Corot’s predilection for the small city of Mantes-la-Jolie, which is situated a few kilometres to the north-east of Paris and is seen in this case from the Île de Limay on the Seine, is revealed by a significant numbers of works of varying configurations that almost always feature the old Medieval bridge and the Gothic cathedral. The earliest of these works was created in the mid-nineteenth century while the latest appeared around 1868-70, when this painting was produced. It should be noted that the outskirts of the French capital were one of the artist’s favourite subjects throughout his career and representations of them therefore appear abundantly in his work.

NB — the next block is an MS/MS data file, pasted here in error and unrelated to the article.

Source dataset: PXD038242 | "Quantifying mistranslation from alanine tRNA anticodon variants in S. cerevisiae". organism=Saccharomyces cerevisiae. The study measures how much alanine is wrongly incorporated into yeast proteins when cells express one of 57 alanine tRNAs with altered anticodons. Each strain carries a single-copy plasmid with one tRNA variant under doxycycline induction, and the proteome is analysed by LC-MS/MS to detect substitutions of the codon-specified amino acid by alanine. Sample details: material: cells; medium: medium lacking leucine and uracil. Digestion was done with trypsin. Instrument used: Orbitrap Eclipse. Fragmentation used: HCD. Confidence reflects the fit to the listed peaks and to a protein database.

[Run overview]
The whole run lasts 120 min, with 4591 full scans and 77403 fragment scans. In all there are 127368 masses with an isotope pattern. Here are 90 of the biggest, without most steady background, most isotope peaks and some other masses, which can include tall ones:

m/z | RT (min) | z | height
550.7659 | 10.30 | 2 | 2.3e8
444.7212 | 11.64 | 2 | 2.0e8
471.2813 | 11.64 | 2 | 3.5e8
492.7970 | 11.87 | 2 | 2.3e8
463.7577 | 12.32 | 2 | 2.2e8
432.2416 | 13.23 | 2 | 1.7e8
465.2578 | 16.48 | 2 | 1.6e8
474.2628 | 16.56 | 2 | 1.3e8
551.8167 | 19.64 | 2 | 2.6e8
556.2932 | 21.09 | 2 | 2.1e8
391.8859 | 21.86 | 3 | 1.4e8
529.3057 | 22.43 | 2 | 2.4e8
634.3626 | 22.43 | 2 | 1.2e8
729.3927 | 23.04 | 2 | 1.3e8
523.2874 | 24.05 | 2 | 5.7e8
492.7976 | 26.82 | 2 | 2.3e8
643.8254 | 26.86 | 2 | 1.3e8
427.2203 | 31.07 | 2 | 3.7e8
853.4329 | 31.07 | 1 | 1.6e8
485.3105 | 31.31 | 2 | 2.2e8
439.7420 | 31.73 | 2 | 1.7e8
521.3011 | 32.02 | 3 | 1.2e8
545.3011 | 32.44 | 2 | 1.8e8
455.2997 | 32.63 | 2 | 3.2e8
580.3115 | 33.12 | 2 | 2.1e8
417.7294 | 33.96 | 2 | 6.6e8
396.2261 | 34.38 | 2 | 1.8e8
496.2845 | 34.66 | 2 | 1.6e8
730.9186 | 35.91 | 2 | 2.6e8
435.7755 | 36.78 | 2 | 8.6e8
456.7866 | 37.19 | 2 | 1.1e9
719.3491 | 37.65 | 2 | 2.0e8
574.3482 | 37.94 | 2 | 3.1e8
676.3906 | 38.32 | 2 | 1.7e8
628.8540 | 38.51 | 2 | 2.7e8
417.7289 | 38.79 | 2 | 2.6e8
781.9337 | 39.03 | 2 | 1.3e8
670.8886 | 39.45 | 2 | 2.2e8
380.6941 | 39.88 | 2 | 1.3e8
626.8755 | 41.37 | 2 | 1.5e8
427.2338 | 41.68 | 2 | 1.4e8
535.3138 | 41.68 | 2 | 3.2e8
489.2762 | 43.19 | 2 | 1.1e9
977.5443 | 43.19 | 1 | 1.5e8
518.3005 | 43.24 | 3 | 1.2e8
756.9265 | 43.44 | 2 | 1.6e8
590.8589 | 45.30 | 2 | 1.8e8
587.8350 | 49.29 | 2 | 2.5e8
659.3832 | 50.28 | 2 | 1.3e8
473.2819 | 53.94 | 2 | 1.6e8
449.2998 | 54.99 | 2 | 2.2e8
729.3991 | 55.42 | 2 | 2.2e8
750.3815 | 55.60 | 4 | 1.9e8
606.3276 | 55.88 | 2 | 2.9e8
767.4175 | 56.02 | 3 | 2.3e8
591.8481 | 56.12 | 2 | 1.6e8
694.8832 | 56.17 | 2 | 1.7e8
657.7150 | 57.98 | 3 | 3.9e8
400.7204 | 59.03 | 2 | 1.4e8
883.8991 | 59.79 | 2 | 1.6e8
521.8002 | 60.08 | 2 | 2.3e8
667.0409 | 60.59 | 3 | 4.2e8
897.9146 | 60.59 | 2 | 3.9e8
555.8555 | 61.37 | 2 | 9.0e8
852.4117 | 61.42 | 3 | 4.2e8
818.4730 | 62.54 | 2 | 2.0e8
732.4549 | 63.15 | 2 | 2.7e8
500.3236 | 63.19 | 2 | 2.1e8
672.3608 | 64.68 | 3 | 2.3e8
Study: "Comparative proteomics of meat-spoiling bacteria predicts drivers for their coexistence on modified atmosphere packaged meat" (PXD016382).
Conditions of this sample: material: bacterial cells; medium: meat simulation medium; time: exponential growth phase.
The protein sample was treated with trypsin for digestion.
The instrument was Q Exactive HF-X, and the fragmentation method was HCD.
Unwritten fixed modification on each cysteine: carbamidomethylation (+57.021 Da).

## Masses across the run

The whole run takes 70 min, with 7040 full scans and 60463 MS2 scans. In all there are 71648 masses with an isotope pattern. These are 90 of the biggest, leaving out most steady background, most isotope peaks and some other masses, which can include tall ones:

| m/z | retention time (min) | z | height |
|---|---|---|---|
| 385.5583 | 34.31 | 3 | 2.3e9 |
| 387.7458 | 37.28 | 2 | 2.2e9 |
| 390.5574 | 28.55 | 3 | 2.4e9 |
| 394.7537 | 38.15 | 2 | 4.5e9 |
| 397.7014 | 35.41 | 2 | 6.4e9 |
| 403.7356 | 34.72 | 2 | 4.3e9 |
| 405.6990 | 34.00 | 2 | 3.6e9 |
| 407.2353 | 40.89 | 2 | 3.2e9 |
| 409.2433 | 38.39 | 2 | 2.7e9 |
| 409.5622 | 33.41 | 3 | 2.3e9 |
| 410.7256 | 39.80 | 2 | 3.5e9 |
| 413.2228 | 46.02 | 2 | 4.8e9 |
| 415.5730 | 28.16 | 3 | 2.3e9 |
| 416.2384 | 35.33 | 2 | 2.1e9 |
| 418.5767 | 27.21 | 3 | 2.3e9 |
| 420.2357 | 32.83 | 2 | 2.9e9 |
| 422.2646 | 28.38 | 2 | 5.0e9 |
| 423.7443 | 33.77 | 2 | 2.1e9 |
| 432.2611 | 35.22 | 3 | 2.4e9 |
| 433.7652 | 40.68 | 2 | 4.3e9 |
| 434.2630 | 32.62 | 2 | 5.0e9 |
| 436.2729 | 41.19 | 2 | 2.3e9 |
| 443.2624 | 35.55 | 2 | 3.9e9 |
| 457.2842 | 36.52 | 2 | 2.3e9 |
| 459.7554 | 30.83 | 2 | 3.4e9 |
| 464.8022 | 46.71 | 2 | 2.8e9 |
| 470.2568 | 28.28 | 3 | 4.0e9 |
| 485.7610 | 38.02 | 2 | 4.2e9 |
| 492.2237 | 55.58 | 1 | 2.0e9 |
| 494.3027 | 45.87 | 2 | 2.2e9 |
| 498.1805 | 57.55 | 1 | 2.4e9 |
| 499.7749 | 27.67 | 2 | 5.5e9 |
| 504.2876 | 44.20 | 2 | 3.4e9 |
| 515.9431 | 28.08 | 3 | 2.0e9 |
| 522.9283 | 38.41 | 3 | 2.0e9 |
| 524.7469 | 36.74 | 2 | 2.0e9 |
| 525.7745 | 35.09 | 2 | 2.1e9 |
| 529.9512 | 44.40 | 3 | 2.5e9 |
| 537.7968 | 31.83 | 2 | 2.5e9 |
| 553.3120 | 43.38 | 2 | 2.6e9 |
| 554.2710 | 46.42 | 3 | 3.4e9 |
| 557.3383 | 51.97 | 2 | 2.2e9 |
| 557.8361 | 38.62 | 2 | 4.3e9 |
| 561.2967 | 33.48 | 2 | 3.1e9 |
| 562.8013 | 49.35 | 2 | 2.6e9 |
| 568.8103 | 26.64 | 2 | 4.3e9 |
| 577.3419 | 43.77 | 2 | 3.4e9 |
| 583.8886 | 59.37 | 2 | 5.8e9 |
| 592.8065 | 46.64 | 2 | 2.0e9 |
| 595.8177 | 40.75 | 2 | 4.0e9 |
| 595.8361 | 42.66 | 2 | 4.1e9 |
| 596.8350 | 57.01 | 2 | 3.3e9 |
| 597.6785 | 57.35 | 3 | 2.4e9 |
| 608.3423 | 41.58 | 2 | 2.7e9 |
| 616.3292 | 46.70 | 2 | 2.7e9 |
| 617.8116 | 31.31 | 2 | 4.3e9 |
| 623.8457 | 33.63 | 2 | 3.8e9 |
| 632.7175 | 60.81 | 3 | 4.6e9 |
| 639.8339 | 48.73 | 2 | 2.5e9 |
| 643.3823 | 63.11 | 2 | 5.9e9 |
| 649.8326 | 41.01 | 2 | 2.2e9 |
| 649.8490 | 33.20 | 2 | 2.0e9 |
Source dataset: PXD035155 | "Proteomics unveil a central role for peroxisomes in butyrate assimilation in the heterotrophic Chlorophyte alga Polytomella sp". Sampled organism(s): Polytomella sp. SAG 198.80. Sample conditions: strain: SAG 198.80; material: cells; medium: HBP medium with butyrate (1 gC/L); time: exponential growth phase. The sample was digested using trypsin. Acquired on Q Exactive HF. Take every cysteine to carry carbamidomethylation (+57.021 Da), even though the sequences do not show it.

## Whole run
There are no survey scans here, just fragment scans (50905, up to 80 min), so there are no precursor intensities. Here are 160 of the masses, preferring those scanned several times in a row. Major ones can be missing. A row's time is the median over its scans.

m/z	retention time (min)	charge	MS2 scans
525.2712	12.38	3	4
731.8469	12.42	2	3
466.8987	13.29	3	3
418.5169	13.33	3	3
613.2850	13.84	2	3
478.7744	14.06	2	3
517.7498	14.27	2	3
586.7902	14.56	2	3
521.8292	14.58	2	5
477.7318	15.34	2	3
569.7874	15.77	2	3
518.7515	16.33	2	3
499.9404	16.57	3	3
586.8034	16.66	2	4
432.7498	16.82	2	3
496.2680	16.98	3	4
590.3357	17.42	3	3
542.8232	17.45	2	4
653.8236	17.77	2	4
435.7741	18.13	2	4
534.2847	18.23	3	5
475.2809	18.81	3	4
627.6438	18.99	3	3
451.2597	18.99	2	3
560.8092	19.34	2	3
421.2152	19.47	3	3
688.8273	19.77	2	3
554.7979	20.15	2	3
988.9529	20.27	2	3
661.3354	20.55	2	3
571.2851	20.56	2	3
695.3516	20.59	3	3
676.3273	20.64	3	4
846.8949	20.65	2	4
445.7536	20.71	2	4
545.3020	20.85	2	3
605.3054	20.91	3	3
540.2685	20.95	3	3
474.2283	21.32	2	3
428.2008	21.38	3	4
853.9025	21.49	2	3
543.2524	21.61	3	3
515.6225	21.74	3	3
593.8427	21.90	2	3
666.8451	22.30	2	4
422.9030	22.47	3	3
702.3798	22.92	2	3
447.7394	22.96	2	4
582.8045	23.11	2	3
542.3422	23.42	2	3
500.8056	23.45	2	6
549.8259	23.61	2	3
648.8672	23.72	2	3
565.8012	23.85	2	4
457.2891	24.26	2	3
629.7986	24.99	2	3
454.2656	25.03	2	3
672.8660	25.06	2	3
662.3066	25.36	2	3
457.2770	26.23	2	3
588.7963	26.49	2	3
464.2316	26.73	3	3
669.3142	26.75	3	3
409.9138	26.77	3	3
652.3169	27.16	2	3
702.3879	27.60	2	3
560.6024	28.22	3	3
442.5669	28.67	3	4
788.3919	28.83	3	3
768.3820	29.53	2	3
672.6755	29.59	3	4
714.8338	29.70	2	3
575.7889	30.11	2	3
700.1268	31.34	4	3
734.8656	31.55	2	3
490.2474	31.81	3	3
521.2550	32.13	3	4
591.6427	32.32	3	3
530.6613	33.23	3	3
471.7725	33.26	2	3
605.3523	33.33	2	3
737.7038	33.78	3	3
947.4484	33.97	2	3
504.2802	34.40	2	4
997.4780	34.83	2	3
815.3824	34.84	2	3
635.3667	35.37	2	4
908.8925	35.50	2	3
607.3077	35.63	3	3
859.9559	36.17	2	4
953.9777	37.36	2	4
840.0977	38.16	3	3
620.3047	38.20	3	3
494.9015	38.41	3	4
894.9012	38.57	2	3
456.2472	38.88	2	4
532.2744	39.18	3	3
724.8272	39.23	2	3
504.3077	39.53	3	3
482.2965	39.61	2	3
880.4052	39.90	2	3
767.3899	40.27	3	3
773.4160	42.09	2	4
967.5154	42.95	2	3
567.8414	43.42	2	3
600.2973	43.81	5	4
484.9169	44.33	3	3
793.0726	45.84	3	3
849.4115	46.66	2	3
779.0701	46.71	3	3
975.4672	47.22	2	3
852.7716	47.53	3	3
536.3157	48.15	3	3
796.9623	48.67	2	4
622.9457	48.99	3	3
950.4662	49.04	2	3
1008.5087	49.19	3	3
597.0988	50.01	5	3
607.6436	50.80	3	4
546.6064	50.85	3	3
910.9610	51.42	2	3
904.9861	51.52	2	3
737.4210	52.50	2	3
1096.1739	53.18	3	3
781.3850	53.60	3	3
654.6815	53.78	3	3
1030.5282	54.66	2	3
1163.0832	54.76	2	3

The work exhibits soft fluid fluent brushstrokes that make it seem as if it had been moved by a gentle breeze and by a freshness that floods all of the senses. On the other hand the atmosphere, which serves as a unifying element, is established through the light, a key factor in allowing the viewer to perceive the essential quality of the landscape, which is described as a whole rather than in fragmentary form. Generally displaying naturalist influences, Corot’s art in this period is decisively marked by this diffusion and translucency, through which, as the artist himself asserted, sensations captured in the open air are reproduced without ever losing sight of the importance of the first impression.